NASA is gearing up for an incredible off-world effort this weekend: Comet C/2013 A1, also known as comet Siding Spring, will pass about 87,000 miles from Mars, and a whole fleet of spacecraft and rovers have been lined up to image it.
The coordinated viewing is sure to produce some pretty incredible images and fascinating data, but pulling off the feat is taking a fair bit of practice to make sure everything goes right on the big day.
"This is a cosmic science gift that could potentially keep on giving," said John Grunsfeld, associate administrator for NASA's Science Mission Directorate in Washington, in a release. "This particular comet has never before entered the inner solar system, so it will provide a fresh source of clues to our solar system's earliest days."
The target comet, Siding Spring, is an Oort cloud object, one of those little bodies thrust into the inner solar system from the distant cloud of icy rocks scientists suspect is leftover material from when the solar system formed.
There are a lot of Oort cloud objects out there, but this is the first time astronomers are getting a chance to study one up close. Measuring what Siding Spring is made of, how much water it holds, and what carbon compounds it holds will shed some light on the state of the very early solars system.
Scientists are also interested to see how the debris from the comet interacts with Mars's atmosphere. They will look for meteor trails in the atmosphere, any changes in particle distribution, and whether the comet has any effects on the planet's air temperature and clouds.
Watching the comet's pass are some pretty powerful eyes on the ground and in the skies. NASA's Hubble Space Telescope will watch Siding Spring pass by Mars, as will the Kepler, Swift, Spitzer, and Chandra space-based observatories. From the ground, the Infrared Telescope Facility on Mauna Kea, Hawaii will also watch the comet's pass.
But the really good views will be from Mars, and this is where things get a little tricky. NASA has a number of rovers and orbiters that will be used to track Siding Spring's flyby, but coordinating them all is a logistical—and physical—nightmare. Timing is key, as is practice and preparation.
Mars will be right at the edge of the debris cloud, so it might encounter some of the particles—or it might not
The comet will make its closest pass by the Red Planet at around 2:27 PM EDT on October 19, speeding along at about 126,000 mph. Add to that the fact that the planet is also rotating on its axis, and the rovers Opportunity and Curiosity will only have a limited time in which they will be able to see the comet.
The Curiosity rover will be looking at the comet using its Mastcam science camera for straight imaging and the ChemCam to gather spectroscopic information on the comet's composition. Luckily, this rover will have the best view.
"The closest approach occurs in the mid afternoon for Curiosity, so our best imaging will be that evening," Ashwin Vasavada, deputy project scientist for MSL, told me in an email. "We'll start as early after sunset as we can, based on the brightness of the sky relative to the comet."
For the MastCam images, the Curiosity team has been preparing for the comet encounter by taking images of stars in the early evening sky to get a sense of exposure times.
Getting ready for the ChemCam images has been a little trickier. This is the instrument that blasts rocks with lasers then studies the bounced back light to unravel that rock's composition, but it's not designed to hone in on and measure the nucleus of a comet.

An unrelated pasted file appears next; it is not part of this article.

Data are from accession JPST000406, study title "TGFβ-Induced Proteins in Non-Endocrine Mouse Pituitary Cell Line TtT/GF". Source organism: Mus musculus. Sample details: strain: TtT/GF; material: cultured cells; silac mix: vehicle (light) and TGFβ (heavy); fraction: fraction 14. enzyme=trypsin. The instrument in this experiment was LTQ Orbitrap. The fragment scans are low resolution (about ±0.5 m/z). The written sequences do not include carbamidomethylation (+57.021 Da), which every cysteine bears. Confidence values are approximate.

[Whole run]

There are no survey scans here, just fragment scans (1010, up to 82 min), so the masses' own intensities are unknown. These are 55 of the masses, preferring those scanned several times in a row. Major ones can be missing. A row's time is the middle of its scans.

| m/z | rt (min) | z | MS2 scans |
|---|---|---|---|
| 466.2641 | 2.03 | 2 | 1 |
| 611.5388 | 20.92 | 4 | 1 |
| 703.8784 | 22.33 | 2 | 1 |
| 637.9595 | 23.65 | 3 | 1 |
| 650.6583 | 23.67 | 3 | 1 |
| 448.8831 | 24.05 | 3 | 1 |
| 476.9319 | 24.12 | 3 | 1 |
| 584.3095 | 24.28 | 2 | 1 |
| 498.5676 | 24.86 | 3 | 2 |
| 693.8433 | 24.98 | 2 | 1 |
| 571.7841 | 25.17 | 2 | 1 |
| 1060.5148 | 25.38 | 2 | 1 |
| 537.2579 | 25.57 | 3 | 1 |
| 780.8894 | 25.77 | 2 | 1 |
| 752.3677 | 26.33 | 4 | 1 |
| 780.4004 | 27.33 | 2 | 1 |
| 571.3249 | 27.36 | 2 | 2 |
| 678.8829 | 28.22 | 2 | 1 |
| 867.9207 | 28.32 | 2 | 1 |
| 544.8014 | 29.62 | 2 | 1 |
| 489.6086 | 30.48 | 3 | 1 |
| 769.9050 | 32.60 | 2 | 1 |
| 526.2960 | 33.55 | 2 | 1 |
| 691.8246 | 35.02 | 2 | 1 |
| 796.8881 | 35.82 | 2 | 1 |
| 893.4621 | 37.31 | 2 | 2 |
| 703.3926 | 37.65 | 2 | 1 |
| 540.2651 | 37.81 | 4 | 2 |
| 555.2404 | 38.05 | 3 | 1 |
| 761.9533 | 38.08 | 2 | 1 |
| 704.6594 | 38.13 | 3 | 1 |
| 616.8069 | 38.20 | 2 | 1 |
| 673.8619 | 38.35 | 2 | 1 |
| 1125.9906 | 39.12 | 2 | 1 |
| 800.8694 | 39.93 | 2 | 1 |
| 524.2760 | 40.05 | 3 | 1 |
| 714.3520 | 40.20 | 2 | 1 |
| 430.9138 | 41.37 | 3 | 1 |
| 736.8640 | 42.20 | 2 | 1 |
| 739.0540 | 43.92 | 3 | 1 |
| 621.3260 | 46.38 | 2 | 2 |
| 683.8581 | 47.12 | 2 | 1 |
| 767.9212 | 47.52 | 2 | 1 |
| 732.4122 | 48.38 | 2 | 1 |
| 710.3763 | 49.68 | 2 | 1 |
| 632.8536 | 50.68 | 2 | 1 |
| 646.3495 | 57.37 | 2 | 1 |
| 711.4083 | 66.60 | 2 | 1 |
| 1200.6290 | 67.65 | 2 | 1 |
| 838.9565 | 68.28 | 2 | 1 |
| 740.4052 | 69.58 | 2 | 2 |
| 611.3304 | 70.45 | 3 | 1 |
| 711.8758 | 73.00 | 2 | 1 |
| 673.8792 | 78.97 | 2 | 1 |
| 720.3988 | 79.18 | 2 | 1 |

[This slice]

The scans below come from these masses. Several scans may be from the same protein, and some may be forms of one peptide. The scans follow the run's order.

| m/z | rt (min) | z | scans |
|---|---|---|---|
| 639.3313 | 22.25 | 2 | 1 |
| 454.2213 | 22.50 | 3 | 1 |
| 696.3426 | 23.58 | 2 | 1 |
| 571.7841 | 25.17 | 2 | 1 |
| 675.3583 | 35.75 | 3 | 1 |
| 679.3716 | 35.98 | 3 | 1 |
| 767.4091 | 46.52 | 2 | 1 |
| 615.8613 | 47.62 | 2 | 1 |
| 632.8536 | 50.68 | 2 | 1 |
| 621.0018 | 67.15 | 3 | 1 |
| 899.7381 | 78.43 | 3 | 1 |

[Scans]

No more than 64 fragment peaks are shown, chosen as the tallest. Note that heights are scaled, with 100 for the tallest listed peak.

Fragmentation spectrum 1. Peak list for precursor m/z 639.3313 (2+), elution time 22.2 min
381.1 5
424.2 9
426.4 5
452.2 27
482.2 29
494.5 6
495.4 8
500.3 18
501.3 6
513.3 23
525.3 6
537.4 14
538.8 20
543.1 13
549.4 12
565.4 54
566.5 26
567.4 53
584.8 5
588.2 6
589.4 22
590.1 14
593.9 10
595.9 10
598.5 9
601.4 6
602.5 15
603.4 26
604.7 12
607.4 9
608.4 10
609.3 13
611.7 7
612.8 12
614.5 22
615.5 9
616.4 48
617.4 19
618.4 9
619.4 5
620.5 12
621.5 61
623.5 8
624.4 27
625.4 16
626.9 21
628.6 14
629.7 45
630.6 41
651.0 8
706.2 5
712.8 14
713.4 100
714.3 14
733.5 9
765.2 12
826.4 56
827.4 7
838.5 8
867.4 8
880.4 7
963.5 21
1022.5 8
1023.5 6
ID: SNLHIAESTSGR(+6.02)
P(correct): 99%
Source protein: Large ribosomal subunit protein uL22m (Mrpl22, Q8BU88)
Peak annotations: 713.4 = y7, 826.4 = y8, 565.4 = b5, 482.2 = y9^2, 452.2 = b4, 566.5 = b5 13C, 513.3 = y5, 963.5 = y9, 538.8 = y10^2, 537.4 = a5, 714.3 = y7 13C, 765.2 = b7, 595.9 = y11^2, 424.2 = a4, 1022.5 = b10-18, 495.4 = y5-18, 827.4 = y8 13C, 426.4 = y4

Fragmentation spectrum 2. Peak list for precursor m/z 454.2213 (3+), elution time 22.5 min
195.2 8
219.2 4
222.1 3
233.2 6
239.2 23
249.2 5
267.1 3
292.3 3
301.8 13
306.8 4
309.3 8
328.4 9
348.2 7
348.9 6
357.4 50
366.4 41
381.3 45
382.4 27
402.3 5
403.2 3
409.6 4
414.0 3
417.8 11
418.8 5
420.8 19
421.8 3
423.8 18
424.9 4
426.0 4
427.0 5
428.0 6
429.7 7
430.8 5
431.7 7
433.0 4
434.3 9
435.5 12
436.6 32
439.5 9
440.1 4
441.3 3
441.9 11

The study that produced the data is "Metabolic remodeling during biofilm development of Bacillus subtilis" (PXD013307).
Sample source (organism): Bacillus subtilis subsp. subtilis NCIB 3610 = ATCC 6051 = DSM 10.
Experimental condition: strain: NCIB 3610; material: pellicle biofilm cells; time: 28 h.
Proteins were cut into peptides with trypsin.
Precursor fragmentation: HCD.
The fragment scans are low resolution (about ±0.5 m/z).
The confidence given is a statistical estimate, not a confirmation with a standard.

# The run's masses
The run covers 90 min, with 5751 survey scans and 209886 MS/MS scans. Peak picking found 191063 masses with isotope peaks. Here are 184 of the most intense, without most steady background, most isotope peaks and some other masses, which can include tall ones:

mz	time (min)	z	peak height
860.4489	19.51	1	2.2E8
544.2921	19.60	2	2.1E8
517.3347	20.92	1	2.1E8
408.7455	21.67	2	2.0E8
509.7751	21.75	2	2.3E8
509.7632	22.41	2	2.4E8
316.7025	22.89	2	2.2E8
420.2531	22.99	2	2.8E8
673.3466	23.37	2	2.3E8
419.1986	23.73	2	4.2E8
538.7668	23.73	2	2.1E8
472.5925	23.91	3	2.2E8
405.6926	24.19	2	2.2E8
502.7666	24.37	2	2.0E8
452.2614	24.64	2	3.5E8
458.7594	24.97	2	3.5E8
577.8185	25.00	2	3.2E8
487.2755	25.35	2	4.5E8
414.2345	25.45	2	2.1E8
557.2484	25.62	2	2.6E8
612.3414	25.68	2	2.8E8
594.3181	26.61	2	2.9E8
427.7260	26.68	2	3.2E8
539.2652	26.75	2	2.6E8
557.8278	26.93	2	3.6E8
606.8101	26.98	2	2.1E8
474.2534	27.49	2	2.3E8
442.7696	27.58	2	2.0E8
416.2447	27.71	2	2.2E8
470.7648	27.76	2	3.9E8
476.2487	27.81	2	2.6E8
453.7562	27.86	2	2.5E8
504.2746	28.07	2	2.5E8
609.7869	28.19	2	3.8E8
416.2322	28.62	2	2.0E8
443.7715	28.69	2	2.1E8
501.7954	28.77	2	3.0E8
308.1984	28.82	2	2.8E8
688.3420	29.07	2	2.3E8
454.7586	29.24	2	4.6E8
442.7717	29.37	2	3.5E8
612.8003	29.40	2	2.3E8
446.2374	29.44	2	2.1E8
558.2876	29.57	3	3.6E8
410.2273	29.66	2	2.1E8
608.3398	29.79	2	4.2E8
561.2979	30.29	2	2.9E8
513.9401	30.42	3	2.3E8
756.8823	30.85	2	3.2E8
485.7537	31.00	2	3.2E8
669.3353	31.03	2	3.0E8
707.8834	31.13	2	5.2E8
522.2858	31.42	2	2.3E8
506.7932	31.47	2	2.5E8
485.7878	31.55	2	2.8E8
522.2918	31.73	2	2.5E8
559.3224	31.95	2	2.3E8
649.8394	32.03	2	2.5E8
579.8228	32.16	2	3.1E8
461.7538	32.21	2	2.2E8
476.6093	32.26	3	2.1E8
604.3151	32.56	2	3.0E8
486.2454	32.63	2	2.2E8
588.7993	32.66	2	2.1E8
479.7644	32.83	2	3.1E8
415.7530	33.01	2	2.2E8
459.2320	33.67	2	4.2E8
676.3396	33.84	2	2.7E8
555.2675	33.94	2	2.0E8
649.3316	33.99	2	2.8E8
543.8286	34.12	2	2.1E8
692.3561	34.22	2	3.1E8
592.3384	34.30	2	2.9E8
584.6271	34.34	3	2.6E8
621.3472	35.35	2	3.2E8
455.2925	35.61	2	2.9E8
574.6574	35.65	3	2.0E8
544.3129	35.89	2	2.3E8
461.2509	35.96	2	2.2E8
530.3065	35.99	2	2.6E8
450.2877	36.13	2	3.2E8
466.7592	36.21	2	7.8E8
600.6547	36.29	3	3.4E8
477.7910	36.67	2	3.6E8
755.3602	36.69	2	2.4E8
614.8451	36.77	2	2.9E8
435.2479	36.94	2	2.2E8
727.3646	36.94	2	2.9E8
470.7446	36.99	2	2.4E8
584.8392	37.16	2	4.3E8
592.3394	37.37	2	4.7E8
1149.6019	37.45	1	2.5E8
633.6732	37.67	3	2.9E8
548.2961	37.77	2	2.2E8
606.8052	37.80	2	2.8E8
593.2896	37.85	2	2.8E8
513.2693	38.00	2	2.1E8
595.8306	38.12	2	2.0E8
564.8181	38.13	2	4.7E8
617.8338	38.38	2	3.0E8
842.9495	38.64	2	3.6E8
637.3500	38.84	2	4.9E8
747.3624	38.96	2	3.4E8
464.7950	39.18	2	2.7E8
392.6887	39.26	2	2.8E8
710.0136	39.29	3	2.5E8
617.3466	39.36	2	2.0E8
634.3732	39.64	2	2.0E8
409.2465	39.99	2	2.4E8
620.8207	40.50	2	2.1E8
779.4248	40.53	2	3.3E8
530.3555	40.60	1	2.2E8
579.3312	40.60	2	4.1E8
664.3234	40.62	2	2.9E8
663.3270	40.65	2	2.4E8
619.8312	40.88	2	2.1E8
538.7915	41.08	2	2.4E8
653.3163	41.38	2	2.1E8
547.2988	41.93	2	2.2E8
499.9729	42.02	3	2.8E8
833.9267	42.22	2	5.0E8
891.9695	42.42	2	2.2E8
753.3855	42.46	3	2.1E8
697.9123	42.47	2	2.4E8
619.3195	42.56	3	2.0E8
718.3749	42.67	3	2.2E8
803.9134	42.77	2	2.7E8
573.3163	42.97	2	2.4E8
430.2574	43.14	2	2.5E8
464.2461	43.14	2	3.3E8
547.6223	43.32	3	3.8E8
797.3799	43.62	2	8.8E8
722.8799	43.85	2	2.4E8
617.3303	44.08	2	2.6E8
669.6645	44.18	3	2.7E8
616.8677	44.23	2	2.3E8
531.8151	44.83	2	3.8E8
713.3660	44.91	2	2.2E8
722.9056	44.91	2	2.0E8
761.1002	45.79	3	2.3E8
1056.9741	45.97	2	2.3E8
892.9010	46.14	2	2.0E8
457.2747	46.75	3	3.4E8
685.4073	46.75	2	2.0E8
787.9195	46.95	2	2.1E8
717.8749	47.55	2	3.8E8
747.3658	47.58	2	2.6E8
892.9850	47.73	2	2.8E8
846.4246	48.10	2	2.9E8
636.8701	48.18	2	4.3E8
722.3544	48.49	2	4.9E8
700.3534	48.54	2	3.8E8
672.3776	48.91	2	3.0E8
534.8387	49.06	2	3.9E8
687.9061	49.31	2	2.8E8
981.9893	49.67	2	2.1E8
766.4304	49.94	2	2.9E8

The team has been developing a complex workaround process which uses Curiosity's gyros to measure the rover's tilt and track the Sun to figure out the rover's orientation. With these measurements known, the team will point ChemCam in a raster pattern across the sky while simultaneously tracking the comet's trajectory. There's no guarantee they'll hit the comet, but they might!
Meanwhile, the orbiters are, well, orbiting. The Mars Odyssey orbiter, the Mars Reconnaissance Orbiter (MRO), and the Mars Atmosphere and Volatile EvolutioN (MAVEN) spacecraft are all moving around the planet with occasional and limited chances to image the comet.
MRO has actually already imaged the comet, though the big observations have yet to start. This spacecraft's big image campaign will begin about 60 hours before the comet makes its closest pass by Mars and continue until about 14 hours after closest approach.
But preparing for images isn't the only thing NASA is doing to get ready. Project scientists have had to adjust their orbiters' orbits slightly to keep them out of the way of the high-velocity dust particles that will blast off the comet. The spacecraft will be at risk for a 20 minute period beginning soon after the comet's closest approach. At this point, Mars will be as close as it will get to the center of the widening trail of dust coming off the comet's nucleus.
"Mars will be right at the edge of the debris cloud, so it might encounter some of the particles—or it might not," said Rich Zurek, chief scientist for NASA's Mars Exploration Program. The rovers, too, could be hit by dust; the thinner atmosphere won't be able to shield them all that well.
The Mars orbiters will measure the comet throughout its pass on the comet's size, rotation, activity in its nucleus, the composition of its gas coma, and the distribution of particles in its tail. They're also going to turn their instruments to look at the planet itself.
All told, it's going to be a really busy comet pass, especially considering it's not passing our own planet. For more on the weekend's events, check out the above video from a JPL social this week. The comet talk, right from the scientists, starts around the 55 minute mark.